Homeland Security LLM Welcomes New Professors and Courses
The Homeland and National Security Law LLM program at Thomas M. Cooley introduced two new courses and one new Adjunct Professor this term.
Professor Andrew Arenas, Director of the Detroit Crime Commission, retired Special Agent in Charge of the Detroit Field Office and former Director of the FBI Counterterrorism Unit, is teaching Intelligence Law and Privacy. The course is being offered as a synchronous online course. Professor Arenas notes that with the issues currently surrounding the National Security Administration that there is no shortage of discussion amongst the students.
The Homeland and National Security Law LLM program welcomes Adjunct Professor Michael Leffler, new this term, who is teaching Emergency Management Law in Lansing. Professor Leffler was an Assistant Attorney General with the State of Michigan for 36 years, holding senior leadership positions since 1984. Those positions include serving as Special Counsel and Principal Legal Adviser to the Attorney General and Chief Assistant Attorney General and as Principal Adviser on homeland security and emergency management issues for the Department and as legal adviser to Department of State Police on all Homeland Security/Emergency Management issues.
The course on Emergency Management Law focuses on an analysis of past disasters and their impacts on law and policy formation leading up to the current FEMA all-hazards approach. Using a case study approach students apply the legal and policy issues of previous disasters and events to potential future events.
November 13, 2013
July 17, 2013
Scholars Discuss the Use of Drones in Michigan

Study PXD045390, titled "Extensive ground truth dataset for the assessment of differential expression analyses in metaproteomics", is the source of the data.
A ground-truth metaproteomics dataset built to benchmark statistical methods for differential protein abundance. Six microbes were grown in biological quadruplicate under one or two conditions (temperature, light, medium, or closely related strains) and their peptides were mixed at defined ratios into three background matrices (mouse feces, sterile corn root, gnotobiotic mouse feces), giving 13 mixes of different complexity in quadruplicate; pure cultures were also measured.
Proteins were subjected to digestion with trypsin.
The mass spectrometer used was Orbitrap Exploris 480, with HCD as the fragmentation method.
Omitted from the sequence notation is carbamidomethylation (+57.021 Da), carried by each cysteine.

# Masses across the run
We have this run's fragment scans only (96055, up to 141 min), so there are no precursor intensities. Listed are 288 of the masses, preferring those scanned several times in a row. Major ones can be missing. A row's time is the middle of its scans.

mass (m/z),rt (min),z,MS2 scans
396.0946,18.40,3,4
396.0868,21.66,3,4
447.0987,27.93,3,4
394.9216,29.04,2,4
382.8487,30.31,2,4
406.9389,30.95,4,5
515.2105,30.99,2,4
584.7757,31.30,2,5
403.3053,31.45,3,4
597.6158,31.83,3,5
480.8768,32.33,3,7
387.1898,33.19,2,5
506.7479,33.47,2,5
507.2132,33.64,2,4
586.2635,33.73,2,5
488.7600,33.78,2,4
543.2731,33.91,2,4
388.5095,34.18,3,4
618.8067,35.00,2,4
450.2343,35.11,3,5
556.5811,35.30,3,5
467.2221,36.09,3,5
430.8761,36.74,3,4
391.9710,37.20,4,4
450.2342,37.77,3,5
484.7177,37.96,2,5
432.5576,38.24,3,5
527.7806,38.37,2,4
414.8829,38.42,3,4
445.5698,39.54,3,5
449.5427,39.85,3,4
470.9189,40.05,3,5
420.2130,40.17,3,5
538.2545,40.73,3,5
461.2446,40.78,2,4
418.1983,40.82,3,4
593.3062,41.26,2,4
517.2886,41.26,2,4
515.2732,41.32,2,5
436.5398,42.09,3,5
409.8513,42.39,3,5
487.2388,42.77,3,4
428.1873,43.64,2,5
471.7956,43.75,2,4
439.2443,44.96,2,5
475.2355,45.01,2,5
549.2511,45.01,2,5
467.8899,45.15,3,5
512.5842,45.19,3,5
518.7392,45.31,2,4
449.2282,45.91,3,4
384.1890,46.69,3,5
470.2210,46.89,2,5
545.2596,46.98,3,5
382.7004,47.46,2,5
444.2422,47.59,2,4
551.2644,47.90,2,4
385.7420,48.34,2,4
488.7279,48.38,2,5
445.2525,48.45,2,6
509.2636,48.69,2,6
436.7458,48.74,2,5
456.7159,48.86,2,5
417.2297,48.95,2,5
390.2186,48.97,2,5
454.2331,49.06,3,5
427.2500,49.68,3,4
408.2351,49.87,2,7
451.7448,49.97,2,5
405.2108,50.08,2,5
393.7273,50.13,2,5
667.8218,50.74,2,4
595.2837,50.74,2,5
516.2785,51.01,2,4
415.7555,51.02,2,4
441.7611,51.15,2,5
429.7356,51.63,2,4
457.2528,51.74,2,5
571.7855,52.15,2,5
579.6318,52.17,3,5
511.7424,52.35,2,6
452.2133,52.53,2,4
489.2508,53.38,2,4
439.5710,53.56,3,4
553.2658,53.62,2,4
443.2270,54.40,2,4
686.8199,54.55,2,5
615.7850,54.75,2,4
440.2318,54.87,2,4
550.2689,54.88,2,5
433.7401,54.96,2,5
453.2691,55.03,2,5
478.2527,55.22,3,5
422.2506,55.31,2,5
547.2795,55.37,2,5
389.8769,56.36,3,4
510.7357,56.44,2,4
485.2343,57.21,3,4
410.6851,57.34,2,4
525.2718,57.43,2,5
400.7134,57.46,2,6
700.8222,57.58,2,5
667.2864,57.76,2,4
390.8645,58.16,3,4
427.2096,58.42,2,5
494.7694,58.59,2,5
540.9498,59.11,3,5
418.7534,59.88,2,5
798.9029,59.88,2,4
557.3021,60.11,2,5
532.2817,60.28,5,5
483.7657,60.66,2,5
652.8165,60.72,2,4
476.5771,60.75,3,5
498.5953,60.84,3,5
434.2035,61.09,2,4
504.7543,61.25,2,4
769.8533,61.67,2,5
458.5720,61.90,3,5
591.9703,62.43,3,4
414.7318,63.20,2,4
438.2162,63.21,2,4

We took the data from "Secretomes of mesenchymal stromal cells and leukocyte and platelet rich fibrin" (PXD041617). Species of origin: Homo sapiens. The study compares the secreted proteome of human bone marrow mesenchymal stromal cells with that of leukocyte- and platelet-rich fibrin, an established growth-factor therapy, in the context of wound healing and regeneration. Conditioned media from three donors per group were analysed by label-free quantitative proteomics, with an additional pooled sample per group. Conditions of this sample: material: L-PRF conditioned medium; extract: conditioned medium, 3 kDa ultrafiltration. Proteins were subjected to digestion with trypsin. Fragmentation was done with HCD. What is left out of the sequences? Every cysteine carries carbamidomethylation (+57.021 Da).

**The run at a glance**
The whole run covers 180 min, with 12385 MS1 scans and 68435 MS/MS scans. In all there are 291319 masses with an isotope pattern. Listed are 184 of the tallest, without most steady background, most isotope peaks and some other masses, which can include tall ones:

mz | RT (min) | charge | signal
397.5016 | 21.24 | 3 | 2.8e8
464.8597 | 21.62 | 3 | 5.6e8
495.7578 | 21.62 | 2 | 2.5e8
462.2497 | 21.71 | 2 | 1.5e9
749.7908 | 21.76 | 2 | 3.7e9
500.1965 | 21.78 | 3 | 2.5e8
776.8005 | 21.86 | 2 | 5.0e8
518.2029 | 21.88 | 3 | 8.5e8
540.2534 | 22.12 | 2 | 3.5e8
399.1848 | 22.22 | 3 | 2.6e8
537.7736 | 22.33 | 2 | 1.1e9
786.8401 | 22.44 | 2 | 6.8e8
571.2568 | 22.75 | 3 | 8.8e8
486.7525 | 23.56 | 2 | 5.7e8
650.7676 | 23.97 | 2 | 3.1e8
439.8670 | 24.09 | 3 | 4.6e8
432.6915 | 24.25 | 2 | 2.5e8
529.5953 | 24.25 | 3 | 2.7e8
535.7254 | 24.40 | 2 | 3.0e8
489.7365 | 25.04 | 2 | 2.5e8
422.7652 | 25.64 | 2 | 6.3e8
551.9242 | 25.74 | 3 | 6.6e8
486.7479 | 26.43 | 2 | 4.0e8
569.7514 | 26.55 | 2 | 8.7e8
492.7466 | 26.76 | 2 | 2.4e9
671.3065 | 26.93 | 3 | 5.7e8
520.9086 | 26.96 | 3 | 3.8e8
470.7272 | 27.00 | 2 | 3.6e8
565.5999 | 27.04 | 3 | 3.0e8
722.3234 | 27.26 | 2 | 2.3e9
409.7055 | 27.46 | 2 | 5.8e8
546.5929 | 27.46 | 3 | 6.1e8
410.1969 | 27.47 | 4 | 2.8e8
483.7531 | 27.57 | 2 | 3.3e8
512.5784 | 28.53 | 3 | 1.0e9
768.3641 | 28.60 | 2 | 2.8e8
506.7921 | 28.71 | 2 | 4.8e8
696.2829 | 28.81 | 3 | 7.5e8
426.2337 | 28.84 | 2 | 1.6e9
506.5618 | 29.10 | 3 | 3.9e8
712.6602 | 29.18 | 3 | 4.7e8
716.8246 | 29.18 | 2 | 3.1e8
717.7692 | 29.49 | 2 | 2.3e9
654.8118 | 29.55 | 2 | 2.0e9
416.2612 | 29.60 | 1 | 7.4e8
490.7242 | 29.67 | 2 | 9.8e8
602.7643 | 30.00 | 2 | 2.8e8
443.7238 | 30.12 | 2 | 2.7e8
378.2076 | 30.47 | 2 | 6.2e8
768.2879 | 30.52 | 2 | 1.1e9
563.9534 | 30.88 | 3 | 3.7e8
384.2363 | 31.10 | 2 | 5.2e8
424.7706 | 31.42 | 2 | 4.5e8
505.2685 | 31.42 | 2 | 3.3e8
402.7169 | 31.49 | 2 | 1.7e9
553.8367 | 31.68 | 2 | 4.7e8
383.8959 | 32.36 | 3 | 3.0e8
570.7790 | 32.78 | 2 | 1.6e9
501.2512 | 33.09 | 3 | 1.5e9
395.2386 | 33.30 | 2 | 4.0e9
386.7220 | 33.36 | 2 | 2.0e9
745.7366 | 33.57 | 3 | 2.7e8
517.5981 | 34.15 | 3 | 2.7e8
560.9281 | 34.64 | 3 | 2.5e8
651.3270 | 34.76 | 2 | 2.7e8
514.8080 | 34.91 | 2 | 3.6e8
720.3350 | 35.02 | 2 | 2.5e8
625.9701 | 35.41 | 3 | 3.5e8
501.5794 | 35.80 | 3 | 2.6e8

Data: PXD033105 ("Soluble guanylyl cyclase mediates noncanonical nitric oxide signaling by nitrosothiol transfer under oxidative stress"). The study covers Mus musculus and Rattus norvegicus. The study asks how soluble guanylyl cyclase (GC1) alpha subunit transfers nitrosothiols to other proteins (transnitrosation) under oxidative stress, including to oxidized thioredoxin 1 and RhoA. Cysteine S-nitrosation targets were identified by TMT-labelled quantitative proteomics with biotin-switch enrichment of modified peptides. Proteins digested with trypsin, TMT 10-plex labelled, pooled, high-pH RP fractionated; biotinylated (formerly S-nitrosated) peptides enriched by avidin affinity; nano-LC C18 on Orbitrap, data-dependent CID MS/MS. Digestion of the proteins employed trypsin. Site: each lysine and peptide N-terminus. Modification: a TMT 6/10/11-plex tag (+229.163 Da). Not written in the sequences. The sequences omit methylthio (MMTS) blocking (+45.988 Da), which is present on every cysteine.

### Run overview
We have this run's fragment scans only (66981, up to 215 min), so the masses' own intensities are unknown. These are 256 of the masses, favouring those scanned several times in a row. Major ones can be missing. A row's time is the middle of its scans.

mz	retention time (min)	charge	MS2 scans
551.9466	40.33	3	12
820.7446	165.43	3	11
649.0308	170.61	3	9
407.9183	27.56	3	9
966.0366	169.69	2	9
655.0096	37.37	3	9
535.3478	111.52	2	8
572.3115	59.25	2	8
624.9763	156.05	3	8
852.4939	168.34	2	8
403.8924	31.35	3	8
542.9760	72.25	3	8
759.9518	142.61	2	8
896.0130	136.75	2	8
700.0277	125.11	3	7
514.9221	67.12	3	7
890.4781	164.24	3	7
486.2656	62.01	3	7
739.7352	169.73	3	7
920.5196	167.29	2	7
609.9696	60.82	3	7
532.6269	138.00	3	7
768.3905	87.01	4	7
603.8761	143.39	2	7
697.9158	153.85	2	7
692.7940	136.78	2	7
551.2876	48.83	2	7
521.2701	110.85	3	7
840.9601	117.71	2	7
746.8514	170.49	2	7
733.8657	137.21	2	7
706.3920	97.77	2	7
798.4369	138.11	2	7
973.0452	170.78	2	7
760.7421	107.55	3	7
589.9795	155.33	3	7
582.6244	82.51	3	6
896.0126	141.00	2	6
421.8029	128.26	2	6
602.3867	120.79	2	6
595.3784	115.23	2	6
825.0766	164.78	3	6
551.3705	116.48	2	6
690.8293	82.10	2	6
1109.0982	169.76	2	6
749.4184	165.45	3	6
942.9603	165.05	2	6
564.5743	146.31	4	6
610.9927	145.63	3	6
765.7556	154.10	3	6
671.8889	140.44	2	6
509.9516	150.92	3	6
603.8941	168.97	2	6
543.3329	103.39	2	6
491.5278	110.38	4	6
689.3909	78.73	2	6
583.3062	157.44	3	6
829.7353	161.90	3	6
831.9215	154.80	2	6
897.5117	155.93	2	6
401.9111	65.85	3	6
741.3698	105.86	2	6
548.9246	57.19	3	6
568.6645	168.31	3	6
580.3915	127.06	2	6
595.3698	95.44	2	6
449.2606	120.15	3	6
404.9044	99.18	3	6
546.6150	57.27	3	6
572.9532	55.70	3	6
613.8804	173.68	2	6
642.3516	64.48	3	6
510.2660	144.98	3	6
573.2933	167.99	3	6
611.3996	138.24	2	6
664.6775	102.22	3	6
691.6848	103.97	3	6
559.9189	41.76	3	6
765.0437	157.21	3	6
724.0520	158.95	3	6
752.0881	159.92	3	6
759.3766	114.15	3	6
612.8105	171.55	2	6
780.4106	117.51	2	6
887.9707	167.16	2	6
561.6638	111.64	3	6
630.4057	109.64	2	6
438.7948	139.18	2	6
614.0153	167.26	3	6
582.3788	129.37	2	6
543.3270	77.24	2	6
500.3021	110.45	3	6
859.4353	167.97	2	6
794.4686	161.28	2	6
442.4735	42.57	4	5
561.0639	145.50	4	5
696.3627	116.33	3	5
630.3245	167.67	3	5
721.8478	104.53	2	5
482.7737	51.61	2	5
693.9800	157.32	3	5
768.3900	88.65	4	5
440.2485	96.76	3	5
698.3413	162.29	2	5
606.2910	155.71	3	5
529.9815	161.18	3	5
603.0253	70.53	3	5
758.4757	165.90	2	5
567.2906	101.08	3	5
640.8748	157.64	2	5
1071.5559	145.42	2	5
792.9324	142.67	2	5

On July 1, 2013, Cooley Law School hosted a panel of scholars for a Q & A discussion of the use of drones in the state of Michigan. This panel was moderated by Cooley professor BG (ret) Michael McDaniel. The panel consisted of: Michigan State House of Representative Tom McMillin of the 45th District, American Civil Liberties Union (ACLU) of Michigan spokesperson Shelli Weisberg, Director of the Michigan Chief of Police Association Robert Stevenson and Professor Charles Palmer of Cooley Law School. These panelists discussed and debated the merits of HB 4455, a bill that would restrict the usage of drones by law enforcement personnel in the state of Michigan. This bill was written and introduced to the Michigan Legislature on March 14, 2013 and has sense been referred to the Criminal Justice committee.
Prof. McDaniel asked guided questions of the panelists which prompted significant debate between the four of them. Such issues that were discussed were warrant requirements, types of sensors used by the drones, feasibility of departments to afford the drones and what kind of bearing the current case law and statutes have on drones. At the end of the moderator period, students were then allowed to ask questions of the panelists, which went on for approximately thirty minutes. By the end of the symposium, all panelists agreed that the information discussed would help influence some change on the currently drafted piece of legislation.
April 19, 2013
Cooley Professor, Brig. General, and Homeland Defense Expert Describes How Boston Terrorism Suspects Will Redefine U.S. Security
March 6, 2013